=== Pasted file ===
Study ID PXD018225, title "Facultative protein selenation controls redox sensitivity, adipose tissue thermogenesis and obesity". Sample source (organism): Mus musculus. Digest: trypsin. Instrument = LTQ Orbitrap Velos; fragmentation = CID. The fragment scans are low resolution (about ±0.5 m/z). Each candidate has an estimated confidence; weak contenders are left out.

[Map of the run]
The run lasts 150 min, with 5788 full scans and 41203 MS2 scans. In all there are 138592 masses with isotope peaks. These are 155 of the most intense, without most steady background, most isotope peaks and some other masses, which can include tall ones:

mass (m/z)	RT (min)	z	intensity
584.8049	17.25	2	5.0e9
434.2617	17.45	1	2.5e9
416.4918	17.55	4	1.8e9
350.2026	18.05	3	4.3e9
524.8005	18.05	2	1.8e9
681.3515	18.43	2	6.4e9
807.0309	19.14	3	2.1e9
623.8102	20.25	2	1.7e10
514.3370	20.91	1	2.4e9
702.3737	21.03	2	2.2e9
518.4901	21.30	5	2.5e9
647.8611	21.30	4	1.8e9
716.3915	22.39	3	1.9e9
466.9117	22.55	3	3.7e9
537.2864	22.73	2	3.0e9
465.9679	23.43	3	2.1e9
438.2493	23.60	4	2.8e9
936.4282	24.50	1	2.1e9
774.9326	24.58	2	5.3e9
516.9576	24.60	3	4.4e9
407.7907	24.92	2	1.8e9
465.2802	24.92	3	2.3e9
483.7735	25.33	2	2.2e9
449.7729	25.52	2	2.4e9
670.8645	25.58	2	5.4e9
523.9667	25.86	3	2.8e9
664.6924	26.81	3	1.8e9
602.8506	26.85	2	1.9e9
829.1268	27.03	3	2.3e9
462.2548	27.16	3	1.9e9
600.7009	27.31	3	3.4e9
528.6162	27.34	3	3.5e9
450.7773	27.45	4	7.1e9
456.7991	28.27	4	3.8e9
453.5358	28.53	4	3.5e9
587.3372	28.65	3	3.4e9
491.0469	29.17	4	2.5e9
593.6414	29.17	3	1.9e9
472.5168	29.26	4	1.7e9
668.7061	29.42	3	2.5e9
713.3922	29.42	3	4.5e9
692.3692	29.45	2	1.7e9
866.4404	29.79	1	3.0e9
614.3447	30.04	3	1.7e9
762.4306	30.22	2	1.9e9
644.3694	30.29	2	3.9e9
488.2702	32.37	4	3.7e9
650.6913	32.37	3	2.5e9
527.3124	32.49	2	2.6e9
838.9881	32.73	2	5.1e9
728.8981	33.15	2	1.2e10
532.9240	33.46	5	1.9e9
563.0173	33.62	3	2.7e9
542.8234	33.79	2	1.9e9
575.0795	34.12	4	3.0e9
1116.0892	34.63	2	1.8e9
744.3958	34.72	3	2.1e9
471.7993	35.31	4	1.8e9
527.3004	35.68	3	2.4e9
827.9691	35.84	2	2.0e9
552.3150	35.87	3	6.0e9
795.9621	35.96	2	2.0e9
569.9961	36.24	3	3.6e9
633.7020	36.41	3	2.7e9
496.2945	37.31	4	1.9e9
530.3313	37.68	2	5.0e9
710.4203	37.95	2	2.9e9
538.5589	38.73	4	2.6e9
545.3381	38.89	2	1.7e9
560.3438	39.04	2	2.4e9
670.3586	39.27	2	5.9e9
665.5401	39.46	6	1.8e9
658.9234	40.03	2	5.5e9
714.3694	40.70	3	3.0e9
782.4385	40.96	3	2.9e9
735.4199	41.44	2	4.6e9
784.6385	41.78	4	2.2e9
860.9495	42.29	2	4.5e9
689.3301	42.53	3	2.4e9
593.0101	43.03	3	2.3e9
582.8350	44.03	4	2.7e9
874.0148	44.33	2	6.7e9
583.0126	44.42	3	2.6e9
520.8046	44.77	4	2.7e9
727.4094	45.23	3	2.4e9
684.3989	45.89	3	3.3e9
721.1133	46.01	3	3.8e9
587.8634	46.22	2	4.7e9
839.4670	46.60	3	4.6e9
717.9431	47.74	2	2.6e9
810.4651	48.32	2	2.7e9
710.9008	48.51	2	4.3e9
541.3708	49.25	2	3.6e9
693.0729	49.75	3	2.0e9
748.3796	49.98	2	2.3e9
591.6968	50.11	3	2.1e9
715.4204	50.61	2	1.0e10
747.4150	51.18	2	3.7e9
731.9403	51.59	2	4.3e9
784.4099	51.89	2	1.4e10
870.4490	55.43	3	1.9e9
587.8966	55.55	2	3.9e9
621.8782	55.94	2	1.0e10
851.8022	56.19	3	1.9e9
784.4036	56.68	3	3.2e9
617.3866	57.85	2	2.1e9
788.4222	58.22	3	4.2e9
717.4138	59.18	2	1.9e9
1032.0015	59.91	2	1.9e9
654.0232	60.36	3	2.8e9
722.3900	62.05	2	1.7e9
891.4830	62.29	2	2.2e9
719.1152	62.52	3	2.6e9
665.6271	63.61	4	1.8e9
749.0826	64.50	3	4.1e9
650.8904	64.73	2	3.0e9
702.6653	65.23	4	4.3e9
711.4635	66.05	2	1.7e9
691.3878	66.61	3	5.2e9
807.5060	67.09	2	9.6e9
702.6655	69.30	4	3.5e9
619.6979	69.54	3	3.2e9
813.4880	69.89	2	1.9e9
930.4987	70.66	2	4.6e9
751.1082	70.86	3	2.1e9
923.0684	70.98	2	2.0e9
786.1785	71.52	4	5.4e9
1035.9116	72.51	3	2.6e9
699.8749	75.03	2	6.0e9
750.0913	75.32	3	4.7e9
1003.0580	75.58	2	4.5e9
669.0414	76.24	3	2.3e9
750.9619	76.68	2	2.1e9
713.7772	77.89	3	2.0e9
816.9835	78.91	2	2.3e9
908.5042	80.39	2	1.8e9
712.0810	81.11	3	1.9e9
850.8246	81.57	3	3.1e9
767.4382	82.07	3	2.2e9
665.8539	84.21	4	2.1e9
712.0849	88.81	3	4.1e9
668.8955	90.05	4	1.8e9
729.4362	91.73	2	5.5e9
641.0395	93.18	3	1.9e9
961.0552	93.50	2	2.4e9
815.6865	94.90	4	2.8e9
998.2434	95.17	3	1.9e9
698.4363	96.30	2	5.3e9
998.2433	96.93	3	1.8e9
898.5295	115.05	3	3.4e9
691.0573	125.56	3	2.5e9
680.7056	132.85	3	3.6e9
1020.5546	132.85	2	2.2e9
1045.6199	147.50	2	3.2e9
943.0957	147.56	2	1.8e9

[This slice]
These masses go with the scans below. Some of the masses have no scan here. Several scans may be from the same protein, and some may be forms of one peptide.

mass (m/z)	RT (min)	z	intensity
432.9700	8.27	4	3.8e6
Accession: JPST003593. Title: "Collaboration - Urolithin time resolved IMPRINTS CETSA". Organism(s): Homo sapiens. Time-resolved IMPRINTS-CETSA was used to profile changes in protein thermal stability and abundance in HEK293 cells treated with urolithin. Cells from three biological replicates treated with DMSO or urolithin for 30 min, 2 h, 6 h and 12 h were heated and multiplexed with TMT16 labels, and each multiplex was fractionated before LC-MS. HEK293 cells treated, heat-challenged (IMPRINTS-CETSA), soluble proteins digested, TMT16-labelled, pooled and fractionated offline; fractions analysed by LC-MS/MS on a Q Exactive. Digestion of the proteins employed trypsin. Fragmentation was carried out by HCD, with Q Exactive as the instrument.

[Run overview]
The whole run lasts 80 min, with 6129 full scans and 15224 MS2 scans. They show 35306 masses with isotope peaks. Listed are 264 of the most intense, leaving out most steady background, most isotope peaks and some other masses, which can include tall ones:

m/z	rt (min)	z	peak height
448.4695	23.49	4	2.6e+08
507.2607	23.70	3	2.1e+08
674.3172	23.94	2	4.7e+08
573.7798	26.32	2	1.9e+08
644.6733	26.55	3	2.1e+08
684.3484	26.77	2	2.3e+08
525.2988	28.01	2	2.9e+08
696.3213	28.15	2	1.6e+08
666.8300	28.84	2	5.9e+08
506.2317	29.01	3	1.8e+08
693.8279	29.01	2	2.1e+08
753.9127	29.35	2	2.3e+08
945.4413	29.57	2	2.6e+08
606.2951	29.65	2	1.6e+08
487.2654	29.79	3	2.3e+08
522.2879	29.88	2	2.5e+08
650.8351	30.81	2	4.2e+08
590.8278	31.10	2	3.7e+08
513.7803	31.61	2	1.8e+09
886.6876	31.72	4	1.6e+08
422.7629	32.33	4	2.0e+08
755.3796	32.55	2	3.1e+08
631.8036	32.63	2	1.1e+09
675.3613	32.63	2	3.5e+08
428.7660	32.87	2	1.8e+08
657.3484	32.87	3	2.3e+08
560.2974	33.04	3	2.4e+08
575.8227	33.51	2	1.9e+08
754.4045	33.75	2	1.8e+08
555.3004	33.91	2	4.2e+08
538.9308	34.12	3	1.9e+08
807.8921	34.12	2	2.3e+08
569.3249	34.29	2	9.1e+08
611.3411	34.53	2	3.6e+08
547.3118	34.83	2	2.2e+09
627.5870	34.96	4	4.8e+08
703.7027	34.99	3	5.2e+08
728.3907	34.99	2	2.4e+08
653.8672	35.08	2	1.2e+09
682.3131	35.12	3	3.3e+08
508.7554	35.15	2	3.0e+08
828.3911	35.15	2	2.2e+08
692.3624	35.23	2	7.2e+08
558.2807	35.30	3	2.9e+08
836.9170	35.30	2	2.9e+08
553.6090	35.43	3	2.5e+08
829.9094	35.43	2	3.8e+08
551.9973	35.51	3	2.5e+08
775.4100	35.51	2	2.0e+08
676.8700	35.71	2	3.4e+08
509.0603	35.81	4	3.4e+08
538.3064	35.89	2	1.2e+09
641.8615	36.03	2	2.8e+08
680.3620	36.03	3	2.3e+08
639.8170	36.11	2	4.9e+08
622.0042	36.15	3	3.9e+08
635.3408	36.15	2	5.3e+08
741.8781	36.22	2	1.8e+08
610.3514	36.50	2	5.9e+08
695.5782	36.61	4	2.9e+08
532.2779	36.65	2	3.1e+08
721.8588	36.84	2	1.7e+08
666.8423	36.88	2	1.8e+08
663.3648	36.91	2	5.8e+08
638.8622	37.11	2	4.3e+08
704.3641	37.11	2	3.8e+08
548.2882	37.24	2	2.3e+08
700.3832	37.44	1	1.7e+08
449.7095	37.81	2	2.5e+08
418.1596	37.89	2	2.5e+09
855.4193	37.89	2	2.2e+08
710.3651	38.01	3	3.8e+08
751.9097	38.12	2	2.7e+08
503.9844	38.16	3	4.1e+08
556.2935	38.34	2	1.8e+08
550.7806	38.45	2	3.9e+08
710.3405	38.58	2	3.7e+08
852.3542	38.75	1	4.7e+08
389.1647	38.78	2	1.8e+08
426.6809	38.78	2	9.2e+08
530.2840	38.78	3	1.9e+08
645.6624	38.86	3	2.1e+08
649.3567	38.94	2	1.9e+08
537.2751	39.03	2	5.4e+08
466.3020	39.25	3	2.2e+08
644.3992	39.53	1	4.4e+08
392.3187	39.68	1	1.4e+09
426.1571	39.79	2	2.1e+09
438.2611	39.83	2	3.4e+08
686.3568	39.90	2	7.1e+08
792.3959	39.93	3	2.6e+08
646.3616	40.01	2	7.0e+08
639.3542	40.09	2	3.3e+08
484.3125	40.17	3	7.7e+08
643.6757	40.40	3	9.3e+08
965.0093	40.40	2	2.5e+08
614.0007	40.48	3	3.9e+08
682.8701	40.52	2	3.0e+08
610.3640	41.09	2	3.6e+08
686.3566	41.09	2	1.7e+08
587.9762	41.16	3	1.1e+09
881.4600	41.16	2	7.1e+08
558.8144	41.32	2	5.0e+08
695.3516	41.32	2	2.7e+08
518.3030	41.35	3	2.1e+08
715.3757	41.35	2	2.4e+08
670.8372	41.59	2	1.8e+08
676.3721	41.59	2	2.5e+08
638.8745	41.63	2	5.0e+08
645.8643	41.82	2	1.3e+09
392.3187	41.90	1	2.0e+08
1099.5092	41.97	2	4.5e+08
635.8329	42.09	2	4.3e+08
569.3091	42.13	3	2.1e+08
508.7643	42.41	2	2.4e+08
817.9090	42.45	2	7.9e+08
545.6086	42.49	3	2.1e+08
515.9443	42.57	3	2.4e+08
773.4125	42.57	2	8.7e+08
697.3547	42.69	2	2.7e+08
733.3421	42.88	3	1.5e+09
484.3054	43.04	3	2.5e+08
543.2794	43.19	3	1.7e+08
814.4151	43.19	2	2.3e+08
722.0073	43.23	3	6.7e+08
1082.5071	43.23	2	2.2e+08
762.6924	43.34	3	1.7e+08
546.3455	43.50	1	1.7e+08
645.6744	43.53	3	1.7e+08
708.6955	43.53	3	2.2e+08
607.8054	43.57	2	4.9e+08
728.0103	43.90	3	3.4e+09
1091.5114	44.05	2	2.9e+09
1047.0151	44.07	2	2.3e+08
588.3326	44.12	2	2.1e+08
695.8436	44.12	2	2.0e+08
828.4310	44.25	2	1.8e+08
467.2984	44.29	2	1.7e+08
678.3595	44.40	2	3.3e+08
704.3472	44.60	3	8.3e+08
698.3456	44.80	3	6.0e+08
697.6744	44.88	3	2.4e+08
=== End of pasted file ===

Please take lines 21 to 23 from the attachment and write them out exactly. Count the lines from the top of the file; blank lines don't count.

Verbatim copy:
438.2493	23.60	4	2.8e9
936.4282	24.50	1	2.1e9
774.9326	24.58	2	5.3e9